ArchiWOOD-14: Building Bridges
This season, the festival’s jury decided not to award a grand prize: judging by the fact that the shortlist included several projects that had not reached the award in previous years, and the “best house” was pronounced to be an undoubtedly beautiful but mass-produced model, the “harvest” of wooden buildings in 2023 was not too abundant. However, there were many unusual typologies among the finalists, and restoration and revitalization projects received their share of recognition. Let’s take a look at all the finalists.
The Chinese Symphony
The construction of the Chinese center “Huaming Park” has been a long story that came to fruition relatively recently. The building is adjacent to a traditional Chinese garden, but it is very modern, laconic and technological, and the simple-in-form, yet spectacular, white lamellae promise to someday be incorporated as a media facade. This complex is also truly multifunctional: it contains different types of living spaces, offices, a large fitness center, conference halls and restaurants – all wrapped in one volume. You can comfortably hold international forums in it, having everything you may possibly need at your fingertips, and going outside only to take a walk. In this article, we are examining this complex in detail.
Ensemble of Individualities
Construction of the first phase of the INDY Towers multifunctional complex on Kuusinen Street, designed by Ostozhenka, has started. The project opens new angles of similarity between the column and the skyscraper, and we examine the nuances and parallels.
Black and Red
Kazakov Grand Loft received its name for a reason: responding to the client’s brief and proceeding from the historical industrial architecture of its immediate surroundings, Valery Kanyashin and Ostozhenka architects proposed a new version of a modern house designed in the fashionable “loft” style. What makes this building different is the fact that the bricks here are dark gray, and the facades of the romantic “fortress” towers blossom with magnificent glazing of the windows in the upper part. The main highlight of the complex, however, is the multiple open air terraces situated on different levels.
Mezonproject has won the national architectural and town planning competition for designing a hotel and a water recreation center in the city of Irkutsk. The architects chose hummocks of Baikal ice as a visual image.
The Mastery of Counterpoint
In the sculpture of Classical Greece, counterpoint was first invented: the ability to position the human body as if it were about to take a step, imbuing it with a hint of the energy of future movement, and with hidden dynamics. For architecture, especially in the 20th century and now, this is also one of the main techniques, and the ATRIUM architects implement it diligently, consistently – and always slightly differently. The new residential complex “Richard” is a good example of such exploration, based on the understanding of contrasts in the urban environment, which was fused into the semblance of a living being.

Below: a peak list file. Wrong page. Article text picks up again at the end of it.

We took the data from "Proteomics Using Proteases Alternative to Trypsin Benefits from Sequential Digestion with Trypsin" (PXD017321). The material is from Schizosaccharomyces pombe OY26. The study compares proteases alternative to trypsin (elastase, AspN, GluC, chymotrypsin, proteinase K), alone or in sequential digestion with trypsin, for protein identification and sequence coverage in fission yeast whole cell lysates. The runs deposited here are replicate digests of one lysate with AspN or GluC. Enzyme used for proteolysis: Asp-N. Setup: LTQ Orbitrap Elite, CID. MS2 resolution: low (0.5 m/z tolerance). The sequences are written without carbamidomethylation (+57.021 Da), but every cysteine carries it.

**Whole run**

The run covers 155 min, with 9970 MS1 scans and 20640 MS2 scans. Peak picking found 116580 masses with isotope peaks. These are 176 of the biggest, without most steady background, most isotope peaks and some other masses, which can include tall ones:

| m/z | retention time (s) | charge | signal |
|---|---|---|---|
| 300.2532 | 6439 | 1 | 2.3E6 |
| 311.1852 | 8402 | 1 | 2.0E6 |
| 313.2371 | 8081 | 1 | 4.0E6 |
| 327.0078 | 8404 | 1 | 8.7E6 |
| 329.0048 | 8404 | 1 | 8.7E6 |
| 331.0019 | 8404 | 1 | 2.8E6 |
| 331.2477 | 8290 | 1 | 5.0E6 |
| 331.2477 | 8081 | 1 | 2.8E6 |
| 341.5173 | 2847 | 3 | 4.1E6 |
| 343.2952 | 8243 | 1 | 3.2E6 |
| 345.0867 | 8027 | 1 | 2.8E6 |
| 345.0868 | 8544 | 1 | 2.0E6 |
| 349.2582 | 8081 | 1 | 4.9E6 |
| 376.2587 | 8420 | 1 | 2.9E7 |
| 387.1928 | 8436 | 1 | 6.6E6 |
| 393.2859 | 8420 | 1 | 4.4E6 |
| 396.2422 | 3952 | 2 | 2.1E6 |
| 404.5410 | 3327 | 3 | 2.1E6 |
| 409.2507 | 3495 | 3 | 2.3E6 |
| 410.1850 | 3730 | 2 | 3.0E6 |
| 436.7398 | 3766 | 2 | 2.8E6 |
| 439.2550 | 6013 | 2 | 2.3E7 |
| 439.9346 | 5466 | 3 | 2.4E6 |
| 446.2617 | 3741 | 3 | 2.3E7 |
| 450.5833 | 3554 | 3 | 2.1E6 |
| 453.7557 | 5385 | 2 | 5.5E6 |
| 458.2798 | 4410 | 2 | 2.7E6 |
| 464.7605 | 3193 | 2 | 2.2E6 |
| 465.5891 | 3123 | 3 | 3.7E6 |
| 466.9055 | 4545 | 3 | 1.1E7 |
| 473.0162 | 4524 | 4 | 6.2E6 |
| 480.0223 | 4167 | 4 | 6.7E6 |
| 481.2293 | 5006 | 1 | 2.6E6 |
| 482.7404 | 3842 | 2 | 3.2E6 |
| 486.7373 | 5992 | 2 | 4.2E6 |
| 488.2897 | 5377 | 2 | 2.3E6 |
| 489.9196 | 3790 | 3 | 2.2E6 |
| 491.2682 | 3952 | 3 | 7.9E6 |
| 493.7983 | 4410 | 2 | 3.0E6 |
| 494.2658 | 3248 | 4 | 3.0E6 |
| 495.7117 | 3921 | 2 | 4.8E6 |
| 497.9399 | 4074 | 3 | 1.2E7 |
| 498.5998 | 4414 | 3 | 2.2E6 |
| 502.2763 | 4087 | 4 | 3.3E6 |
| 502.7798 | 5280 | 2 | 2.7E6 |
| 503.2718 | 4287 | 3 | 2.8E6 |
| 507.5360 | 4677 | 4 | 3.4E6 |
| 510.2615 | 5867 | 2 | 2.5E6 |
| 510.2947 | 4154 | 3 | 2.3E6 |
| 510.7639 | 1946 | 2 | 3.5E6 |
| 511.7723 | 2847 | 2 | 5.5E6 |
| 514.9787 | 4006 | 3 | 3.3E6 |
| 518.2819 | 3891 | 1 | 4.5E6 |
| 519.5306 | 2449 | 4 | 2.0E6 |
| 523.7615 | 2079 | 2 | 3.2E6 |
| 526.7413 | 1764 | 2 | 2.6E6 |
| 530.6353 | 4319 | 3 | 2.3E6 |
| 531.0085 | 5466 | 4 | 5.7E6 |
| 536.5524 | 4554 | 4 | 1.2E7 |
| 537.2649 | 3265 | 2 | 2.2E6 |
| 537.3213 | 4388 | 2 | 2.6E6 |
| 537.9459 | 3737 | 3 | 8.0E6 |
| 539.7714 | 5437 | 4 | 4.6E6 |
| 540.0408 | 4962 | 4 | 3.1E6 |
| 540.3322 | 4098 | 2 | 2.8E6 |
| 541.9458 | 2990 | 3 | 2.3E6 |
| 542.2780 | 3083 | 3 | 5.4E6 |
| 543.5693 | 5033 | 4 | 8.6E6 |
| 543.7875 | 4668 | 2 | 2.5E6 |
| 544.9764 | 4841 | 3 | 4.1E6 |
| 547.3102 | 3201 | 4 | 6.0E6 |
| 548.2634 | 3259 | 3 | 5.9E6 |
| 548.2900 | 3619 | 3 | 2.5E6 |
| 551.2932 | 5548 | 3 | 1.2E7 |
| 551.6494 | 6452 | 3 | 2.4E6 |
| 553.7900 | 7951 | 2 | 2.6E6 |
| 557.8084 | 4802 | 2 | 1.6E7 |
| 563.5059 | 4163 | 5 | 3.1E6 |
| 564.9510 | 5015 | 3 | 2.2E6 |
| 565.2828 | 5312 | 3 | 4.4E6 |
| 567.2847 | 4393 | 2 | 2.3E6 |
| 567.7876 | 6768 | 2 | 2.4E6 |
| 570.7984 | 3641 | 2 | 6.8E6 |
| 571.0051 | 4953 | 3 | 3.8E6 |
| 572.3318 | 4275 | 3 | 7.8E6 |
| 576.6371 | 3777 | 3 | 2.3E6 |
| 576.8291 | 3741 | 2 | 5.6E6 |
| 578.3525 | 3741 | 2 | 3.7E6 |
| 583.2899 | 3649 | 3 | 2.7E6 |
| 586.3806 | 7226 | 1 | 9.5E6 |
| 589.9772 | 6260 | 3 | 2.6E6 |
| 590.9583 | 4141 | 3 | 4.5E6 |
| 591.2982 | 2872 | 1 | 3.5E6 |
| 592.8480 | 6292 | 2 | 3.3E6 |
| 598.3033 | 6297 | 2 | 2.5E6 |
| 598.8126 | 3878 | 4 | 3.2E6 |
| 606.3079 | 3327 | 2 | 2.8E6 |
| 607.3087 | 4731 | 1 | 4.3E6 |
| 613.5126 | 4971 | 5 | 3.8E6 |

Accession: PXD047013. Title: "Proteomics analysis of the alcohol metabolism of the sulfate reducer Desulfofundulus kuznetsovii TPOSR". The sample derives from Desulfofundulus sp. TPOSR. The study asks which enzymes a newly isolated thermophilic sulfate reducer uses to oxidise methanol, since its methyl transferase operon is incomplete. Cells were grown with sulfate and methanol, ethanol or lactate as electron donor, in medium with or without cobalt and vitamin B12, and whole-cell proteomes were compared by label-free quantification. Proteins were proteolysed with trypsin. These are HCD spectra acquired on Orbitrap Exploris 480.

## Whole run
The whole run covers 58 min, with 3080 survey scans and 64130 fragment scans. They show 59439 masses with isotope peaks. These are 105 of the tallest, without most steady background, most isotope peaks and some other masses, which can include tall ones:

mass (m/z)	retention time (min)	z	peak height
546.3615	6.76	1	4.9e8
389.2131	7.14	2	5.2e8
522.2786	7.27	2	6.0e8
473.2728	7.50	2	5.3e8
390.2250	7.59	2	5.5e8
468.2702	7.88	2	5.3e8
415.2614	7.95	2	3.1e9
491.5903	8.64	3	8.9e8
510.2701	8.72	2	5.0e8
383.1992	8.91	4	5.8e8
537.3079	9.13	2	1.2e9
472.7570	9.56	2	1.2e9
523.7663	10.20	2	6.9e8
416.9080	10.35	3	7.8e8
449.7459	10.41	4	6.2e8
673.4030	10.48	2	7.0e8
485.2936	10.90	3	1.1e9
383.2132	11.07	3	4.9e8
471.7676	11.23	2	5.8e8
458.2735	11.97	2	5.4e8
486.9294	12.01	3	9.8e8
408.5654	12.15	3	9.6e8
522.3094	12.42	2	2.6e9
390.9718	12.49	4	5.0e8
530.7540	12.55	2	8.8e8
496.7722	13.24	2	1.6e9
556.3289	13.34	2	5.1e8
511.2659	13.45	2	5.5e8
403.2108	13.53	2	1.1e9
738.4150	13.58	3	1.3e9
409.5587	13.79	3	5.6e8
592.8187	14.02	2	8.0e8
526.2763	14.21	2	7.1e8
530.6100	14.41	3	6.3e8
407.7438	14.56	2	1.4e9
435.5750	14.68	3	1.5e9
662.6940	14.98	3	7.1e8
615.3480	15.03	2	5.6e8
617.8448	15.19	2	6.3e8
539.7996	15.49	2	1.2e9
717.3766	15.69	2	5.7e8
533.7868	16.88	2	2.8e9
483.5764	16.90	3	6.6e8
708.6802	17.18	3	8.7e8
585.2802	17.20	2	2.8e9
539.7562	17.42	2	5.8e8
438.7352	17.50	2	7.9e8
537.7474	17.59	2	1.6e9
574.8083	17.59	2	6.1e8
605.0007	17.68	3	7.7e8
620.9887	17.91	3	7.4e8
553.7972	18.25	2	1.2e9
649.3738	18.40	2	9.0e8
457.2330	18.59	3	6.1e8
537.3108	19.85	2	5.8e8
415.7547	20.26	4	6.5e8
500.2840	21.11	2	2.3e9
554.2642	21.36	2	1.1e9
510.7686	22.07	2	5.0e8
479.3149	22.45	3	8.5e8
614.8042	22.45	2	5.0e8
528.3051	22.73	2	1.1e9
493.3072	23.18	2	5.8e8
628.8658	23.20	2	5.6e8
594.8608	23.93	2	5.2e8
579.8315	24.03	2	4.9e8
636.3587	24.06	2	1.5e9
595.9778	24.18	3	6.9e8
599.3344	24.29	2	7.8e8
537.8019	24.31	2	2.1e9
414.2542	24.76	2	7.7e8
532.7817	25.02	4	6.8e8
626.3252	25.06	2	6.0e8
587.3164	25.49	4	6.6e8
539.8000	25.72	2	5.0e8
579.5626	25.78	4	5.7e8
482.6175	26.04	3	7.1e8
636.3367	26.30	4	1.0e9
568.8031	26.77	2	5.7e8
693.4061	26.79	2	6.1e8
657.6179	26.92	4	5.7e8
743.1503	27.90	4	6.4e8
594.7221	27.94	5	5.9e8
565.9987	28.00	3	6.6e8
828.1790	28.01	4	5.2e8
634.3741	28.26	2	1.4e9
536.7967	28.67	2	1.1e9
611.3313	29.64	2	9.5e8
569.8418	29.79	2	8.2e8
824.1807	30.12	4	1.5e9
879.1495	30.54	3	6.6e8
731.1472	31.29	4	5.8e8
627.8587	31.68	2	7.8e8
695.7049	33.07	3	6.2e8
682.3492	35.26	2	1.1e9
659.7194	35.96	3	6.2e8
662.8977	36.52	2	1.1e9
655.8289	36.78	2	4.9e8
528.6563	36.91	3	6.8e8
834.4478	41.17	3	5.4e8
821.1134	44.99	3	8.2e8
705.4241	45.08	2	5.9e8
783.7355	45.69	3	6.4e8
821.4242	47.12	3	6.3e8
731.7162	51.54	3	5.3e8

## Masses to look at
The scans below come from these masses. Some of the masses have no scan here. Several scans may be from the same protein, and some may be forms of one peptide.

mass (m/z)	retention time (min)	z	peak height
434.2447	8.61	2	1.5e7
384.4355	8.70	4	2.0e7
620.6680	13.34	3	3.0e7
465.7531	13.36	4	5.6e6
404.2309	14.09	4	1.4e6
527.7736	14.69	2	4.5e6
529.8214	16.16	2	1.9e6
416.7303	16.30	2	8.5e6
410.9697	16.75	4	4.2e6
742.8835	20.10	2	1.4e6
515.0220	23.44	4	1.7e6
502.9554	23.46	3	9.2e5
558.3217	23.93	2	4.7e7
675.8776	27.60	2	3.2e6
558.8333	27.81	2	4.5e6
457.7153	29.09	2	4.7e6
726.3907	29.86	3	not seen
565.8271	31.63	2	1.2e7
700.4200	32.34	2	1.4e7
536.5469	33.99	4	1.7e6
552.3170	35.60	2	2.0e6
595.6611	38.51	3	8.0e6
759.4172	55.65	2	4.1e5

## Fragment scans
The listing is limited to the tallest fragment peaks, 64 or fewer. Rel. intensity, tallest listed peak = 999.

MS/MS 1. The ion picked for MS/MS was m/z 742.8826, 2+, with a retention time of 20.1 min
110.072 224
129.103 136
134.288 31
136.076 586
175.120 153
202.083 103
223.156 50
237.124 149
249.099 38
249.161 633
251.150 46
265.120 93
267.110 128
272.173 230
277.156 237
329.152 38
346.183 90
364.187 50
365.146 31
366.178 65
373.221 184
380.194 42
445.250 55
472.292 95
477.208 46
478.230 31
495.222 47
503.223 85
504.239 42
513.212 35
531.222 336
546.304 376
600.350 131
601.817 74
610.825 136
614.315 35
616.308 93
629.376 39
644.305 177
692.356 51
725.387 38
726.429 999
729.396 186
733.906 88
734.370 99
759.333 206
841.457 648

The project of the museum of Aleksey Gastev, the ideologist of scientific organization of work, located in his hometown of Suzdal, is inscribed in multiple contexts: the contest of a small town, the context of avant-garde design, the context of “lean production”, and the context of the creative quest of Nikolai Lyzlov’s minimalist architecture – and it seems to us that this project even reveals a distant memory of the fact that Aleksey Gastev learned his craft in France.
In memory of Jean-Louis Cohen
Marina Khrustaleva – about Jean-Louis Cohen (20.07.1949-7.08.2023), French architect and architectural historian that specialized in modern architecture and city planning.
On the Hills
In the project by Studio 44, the “distributed” IT campus of Nizhny Novgorod is based on well-balanced contracts. Sometimes it is hovering, sometimes undulating, sometimes towering over a rock. For every task, the architects found appropriate form and logic: the hotels are based on a square module, the academic buildings are based on a “flying” one, and so on. Modernist prototypes, specifically, Convent Sainte-Marie de La Tourette, stand next to references to the antique Forum and the tower of a medieval university – as well as next to contextual allusions that help inscribe the buildings of the future campus into the landscape of the city hills with their dominants, high slopes, breathtaking river views, the historical city center, and the Nizhny Novgorod University.
The Magic Carpet